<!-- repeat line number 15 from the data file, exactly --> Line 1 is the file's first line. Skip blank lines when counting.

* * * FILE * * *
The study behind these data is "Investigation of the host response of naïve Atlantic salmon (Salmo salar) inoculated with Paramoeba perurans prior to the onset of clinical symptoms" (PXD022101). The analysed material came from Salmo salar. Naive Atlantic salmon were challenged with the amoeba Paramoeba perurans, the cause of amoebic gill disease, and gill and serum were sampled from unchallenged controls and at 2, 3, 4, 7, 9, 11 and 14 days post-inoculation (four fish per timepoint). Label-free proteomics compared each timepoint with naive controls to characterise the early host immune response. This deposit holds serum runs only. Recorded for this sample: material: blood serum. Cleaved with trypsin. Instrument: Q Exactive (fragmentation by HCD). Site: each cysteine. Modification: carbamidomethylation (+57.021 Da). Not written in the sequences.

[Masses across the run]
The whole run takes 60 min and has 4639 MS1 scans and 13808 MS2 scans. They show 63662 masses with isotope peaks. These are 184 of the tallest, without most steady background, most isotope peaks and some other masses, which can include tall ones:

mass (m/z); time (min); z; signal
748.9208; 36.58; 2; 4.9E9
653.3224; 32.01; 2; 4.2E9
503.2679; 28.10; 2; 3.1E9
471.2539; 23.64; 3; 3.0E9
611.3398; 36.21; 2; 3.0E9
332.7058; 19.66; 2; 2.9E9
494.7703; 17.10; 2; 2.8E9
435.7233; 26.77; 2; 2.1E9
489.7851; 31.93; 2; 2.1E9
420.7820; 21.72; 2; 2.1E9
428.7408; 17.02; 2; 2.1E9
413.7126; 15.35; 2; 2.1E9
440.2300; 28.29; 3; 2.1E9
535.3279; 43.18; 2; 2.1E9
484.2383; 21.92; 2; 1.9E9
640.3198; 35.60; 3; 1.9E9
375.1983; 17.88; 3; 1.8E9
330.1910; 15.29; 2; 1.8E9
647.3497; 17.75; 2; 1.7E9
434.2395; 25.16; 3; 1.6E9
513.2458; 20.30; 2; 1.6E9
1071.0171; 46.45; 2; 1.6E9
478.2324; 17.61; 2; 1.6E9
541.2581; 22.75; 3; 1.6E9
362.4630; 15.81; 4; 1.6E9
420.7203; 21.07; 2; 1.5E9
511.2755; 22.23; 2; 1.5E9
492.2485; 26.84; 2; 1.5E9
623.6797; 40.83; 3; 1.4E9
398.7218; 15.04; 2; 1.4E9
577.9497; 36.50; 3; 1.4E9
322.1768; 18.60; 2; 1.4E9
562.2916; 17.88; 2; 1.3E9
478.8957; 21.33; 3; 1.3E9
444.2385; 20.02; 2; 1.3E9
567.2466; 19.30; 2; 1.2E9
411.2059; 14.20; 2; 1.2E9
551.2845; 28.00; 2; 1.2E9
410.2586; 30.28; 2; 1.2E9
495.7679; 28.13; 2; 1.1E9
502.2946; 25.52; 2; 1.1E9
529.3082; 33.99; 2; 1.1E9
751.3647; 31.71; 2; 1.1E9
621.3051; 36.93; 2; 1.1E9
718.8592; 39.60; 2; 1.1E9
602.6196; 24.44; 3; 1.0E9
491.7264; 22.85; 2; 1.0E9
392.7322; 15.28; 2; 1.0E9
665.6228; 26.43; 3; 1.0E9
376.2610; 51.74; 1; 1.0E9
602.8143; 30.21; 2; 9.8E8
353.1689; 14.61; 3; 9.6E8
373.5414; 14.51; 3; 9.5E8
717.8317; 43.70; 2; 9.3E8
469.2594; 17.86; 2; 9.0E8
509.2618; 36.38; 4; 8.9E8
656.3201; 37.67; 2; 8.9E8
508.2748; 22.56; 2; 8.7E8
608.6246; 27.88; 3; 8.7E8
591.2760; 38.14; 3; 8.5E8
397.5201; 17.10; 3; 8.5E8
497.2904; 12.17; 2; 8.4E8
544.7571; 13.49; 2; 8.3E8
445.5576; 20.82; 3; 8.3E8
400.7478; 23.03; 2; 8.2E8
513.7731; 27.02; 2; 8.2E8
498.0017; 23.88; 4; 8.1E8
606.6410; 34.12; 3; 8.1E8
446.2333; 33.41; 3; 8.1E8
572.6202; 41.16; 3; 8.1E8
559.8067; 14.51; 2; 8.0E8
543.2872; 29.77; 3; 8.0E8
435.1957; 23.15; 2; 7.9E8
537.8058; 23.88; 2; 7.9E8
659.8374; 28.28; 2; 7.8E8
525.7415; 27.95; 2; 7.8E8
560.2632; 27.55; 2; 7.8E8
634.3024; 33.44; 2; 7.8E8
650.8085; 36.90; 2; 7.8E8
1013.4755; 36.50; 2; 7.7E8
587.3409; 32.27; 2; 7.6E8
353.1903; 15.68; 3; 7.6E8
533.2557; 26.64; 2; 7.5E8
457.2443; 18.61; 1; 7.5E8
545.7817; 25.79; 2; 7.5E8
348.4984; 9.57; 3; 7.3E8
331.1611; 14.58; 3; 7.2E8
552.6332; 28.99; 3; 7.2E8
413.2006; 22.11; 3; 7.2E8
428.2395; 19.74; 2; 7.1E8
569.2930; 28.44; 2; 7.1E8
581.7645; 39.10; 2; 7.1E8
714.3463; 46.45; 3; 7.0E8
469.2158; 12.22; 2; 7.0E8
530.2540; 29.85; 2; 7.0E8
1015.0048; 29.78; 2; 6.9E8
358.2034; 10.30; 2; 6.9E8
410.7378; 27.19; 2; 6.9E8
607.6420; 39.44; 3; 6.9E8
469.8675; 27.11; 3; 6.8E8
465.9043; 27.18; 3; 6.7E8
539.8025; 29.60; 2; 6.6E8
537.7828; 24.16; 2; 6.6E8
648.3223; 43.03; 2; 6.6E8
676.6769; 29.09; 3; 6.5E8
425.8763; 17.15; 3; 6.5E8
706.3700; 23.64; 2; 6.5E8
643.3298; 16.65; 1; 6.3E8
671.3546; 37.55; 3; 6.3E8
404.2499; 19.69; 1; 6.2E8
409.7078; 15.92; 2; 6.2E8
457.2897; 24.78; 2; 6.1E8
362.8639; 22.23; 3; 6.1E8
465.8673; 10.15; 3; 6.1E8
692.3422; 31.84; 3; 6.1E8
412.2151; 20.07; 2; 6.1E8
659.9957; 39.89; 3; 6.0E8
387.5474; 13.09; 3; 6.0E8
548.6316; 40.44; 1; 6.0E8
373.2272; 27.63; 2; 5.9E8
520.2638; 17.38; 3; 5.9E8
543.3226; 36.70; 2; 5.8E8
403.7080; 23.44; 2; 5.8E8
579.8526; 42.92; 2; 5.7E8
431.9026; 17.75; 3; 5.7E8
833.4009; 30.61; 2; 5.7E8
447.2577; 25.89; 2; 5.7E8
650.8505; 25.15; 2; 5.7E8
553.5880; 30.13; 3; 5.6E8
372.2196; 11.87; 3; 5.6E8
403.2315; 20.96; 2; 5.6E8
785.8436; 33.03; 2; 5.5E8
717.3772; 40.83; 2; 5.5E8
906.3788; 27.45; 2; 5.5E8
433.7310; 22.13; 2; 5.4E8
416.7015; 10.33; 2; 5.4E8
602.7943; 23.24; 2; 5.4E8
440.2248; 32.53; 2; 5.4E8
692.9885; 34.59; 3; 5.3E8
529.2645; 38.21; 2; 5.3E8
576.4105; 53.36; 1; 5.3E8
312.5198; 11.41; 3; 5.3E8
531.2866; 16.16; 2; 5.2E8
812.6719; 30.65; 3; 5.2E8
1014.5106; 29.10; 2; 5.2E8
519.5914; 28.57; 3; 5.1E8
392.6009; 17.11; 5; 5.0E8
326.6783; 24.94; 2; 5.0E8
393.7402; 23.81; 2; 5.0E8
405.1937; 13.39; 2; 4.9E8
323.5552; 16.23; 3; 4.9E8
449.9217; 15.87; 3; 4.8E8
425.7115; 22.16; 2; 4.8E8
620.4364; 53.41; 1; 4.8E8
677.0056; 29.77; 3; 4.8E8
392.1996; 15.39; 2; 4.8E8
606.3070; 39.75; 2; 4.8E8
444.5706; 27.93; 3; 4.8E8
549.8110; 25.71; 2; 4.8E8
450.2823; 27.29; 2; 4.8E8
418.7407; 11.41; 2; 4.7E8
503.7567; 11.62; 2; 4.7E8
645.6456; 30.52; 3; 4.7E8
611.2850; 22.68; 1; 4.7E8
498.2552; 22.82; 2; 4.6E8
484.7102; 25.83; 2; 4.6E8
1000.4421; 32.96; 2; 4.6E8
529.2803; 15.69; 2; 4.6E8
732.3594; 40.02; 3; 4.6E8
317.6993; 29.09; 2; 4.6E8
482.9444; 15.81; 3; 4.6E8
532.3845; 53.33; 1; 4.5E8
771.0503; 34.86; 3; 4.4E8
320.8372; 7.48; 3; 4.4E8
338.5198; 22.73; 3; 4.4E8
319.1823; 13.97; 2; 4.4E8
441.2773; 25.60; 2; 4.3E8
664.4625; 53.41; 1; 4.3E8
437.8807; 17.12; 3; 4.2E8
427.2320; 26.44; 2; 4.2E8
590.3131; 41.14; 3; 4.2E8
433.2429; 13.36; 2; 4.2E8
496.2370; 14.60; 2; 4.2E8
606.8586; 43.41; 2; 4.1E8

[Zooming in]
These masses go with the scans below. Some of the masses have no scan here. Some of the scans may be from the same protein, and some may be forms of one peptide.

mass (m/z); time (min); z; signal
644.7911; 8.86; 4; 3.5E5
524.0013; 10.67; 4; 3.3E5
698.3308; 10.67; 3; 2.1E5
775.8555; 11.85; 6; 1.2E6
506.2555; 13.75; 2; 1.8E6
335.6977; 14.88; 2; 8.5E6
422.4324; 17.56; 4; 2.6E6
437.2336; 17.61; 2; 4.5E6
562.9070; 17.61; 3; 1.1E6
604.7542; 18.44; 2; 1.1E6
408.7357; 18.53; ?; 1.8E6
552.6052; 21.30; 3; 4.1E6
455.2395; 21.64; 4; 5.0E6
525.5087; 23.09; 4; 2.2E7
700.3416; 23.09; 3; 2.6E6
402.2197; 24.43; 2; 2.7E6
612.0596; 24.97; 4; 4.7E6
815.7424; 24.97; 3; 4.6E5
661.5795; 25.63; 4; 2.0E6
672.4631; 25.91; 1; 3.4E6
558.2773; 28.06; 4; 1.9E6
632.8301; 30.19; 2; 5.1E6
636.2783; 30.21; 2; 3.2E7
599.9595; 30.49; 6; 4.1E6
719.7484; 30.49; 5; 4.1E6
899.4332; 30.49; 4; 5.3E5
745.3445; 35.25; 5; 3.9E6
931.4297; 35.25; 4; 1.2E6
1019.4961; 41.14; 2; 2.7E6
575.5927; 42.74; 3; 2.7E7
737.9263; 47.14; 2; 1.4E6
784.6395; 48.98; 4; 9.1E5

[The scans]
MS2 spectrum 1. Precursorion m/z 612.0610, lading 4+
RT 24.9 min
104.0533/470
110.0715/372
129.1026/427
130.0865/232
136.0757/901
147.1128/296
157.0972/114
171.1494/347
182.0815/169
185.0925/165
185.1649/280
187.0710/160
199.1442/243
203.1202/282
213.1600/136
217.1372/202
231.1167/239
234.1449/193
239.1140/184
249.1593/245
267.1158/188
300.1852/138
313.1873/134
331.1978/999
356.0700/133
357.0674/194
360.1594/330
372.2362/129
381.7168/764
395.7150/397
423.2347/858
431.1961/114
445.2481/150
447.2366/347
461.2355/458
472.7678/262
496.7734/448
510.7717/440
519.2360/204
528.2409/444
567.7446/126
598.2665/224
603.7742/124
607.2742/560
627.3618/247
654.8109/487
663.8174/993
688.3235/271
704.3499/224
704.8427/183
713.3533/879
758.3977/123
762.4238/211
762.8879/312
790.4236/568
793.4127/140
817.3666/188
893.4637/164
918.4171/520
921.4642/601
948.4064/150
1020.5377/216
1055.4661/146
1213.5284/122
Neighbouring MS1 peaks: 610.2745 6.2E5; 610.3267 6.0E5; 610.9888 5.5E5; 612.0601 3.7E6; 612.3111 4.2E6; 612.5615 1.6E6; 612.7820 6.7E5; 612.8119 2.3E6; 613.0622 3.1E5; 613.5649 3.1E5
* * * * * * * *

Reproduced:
428.7408; 17.02; 2; 2.1E9